Acute Angle-closure Glaucoma
Eyes | Ophthalmology | Acute Angle-closure Glaucoma (Disease)
Acute angle-closure glaucoma occurs when the pressure inside the eye rises quickly. Symptoms of acute angle-closure glaucoma include the following: severe eye pain; nausea and vomiting; headache; blurred vision and/or seeing haloes around lights (Haloes and blurred vision occur because the cornea is swollen); profuse tearing.
Causes and Risk factors
Acute angle-closure glaucoma occurs when pressure in the anterior chamber of the eye increase due to sudden blockage of the normal circulation of fluid within the eye. The block takes place at the angle of the anterior chamber formed by its junction of the cornea with the iris. This angle can be seen by simply looking at someones eye from the side. Angle closure may occur in two ways: the iris may be pushed forward up against the trabecular meshwork and the iris may be pulled up against the trabecular meshwork. In either case, the position of the iris causes the normally open anterior chamber angle to close.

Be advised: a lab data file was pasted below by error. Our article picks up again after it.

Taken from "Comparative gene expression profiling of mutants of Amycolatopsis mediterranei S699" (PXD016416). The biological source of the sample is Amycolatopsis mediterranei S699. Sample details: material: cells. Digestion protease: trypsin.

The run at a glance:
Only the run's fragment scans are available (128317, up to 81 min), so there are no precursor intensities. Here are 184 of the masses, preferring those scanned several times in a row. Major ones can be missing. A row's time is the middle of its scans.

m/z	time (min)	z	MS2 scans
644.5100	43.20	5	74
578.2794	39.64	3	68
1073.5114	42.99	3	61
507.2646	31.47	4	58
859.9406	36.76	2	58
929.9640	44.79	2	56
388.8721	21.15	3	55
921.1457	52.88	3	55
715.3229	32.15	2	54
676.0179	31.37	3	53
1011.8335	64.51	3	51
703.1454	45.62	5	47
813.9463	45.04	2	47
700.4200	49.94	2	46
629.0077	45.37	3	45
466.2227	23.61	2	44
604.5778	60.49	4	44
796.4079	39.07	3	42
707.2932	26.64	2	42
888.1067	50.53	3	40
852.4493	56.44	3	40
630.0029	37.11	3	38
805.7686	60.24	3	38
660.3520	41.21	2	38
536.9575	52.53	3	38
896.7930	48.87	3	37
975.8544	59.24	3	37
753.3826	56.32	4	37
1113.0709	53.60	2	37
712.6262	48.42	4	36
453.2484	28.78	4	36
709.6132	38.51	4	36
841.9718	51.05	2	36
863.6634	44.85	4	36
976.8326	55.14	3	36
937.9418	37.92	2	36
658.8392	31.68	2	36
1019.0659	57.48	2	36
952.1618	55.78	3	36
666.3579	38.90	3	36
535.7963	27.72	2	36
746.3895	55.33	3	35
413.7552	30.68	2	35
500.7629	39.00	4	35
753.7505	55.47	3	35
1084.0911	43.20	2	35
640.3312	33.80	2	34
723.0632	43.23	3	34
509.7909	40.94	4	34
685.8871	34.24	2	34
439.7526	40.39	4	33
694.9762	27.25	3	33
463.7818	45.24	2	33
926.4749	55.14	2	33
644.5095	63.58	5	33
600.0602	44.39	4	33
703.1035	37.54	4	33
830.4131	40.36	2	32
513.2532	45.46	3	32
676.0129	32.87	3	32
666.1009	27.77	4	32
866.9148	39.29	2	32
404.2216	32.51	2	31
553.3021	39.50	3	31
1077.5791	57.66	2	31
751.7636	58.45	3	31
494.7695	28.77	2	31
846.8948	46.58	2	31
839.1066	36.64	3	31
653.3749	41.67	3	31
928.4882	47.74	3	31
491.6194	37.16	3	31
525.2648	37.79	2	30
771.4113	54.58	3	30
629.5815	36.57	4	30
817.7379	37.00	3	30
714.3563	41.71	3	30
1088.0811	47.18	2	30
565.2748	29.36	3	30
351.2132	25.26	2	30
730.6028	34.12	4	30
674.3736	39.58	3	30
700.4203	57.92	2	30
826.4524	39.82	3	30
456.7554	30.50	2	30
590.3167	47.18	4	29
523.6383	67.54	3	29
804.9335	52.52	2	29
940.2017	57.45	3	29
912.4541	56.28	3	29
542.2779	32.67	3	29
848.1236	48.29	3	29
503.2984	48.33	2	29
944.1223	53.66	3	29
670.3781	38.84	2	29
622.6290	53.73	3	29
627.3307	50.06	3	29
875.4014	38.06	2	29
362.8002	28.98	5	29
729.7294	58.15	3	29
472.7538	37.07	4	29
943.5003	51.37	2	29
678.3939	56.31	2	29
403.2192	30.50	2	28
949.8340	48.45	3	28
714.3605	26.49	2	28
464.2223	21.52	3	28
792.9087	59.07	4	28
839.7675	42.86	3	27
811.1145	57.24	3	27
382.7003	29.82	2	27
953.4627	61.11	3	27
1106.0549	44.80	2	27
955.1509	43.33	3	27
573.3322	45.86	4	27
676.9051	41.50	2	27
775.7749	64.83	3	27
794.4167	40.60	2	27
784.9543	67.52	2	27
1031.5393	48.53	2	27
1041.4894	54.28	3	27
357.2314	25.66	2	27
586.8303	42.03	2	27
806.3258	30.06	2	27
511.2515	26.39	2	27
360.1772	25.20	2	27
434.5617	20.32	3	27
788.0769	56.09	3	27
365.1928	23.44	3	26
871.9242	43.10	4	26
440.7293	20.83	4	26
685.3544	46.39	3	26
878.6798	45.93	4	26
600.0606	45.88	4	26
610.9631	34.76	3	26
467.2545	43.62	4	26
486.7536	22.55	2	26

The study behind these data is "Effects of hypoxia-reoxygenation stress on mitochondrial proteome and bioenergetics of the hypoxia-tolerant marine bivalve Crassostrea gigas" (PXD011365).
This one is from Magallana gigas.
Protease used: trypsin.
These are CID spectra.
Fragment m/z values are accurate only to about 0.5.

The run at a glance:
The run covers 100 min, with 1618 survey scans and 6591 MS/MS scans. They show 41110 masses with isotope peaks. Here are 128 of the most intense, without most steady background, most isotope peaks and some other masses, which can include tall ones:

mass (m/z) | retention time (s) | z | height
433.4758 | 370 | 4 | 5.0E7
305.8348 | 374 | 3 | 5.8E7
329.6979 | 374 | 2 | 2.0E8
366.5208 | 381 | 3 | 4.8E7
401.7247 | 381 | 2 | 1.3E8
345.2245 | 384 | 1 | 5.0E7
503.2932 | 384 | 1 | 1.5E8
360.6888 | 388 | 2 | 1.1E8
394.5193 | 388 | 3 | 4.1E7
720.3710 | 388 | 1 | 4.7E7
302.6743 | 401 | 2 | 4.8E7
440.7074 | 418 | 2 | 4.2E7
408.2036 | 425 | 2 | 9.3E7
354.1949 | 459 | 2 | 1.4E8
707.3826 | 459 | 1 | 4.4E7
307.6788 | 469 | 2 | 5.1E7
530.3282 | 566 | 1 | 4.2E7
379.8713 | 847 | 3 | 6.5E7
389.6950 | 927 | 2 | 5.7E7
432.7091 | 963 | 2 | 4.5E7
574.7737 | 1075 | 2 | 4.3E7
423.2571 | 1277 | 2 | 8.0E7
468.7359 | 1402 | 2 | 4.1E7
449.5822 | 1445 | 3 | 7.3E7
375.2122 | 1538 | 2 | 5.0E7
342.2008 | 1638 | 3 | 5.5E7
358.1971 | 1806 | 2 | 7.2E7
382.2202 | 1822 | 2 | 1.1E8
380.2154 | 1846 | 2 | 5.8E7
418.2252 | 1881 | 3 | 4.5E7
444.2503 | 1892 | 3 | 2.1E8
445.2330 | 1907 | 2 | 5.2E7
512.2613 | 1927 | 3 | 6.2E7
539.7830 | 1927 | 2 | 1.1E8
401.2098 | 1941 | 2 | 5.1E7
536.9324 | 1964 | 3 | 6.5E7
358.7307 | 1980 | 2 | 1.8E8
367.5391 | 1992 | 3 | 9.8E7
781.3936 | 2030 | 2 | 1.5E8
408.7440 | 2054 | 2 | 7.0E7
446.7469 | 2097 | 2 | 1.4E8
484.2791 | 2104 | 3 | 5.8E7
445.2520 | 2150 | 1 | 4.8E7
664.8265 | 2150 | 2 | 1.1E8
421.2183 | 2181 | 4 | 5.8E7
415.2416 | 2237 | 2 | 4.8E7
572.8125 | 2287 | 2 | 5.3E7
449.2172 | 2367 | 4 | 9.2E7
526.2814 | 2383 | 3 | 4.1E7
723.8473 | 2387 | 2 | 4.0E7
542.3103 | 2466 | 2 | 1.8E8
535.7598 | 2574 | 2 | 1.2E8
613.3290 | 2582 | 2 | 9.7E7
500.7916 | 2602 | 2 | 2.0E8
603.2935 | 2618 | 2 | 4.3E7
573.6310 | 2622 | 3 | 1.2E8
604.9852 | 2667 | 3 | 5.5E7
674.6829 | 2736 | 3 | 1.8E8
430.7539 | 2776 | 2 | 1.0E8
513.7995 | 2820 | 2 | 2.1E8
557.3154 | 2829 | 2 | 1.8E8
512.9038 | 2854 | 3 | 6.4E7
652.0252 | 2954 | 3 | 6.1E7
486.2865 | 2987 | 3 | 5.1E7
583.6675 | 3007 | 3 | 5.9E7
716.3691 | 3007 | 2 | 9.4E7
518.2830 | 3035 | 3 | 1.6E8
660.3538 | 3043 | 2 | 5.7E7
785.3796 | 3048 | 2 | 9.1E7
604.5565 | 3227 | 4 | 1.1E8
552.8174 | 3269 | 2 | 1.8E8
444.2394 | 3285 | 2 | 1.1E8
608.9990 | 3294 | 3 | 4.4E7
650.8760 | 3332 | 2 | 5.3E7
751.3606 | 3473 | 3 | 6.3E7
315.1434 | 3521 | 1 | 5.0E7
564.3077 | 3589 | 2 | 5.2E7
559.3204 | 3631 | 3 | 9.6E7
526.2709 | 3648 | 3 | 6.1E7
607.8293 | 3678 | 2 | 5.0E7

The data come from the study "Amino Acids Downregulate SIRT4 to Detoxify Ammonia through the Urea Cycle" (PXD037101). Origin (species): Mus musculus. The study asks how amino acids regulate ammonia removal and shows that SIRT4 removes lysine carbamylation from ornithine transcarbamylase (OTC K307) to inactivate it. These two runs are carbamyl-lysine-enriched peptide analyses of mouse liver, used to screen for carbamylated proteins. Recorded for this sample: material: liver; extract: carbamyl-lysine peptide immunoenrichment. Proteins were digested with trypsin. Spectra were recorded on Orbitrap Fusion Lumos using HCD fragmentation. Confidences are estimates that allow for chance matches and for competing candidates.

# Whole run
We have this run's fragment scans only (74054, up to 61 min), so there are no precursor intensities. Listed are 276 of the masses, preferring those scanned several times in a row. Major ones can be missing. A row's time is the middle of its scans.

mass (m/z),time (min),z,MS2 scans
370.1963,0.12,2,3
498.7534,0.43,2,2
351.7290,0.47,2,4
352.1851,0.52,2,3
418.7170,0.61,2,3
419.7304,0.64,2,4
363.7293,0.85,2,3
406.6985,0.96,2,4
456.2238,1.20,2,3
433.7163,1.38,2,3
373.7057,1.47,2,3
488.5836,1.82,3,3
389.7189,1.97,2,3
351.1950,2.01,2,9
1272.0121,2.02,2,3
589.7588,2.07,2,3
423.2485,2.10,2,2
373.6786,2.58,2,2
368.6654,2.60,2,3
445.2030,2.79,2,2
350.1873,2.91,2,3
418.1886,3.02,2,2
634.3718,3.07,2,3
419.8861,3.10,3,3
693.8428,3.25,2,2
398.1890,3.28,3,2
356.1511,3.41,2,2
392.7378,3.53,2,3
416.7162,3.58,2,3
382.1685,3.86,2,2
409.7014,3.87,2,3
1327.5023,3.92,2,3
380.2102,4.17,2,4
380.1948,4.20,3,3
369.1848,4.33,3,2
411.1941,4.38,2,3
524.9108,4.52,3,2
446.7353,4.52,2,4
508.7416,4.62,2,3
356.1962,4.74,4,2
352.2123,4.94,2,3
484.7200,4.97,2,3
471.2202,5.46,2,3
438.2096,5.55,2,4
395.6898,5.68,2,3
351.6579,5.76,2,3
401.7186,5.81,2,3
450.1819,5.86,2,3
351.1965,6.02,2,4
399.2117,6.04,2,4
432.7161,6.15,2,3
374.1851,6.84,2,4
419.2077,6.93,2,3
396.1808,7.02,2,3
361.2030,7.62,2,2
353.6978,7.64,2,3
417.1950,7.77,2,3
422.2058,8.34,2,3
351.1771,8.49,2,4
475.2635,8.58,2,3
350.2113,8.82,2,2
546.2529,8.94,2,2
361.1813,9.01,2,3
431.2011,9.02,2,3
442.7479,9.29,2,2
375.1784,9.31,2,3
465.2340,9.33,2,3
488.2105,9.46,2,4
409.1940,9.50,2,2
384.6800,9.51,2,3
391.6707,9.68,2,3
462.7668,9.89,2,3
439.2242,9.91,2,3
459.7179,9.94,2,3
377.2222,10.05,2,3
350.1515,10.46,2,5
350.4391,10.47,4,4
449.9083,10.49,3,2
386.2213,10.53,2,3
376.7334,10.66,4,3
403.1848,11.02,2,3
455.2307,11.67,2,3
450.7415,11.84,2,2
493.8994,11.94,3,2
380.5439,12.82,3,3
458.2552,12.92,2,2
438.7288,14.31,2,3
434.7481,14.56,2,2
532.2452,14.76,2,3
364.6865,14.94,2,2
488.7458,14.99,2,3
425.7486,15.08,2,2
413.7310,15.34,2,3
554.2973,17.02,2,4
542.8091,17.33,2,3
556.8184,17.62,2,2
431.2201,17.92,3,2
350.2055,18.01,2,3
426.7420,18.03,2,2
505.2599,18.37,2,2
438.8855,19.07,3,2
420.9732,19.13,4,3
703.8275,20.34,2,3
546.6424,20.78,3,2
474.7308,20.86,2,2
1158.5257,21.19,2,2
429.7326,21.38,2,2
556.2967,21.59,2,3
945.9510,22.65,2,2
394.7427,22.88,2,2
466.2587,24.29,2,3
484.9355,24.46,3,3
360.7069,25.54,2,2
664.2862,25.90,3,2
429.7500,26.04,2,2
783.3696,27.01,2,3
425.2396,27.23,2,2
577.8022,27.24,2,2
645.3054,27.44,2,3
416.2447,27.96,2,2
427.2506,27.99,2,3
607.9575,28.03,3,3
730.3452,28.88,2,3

Aqueous humor that should normally drain out of the anterior chamber is trapped inside the eye, thereby increasing the IOP. If the ensuing rise in pressure is sudden, pain, blurred vision, and nausea may occur. Optic nerve damage may also occur due to the increased IOP, either in a sudden attack or in intermittent episodes over a long period of time. Sometimes, the attack may be caused by dilation of the pupils, possibly during an eye examination.
Diagnosis and Treatment
Testing for glaucoma should include measurements of the intraocular pressure via tonometry, changes in size or shape of the eye, anterior chamber angle examination or gonioscopy, and examination of the optic nerve to look for any visible damage to it, or change in the cup-to-disc ratio and also rim appearance and vascular change.
Treatment may include medication and laser treatment. ...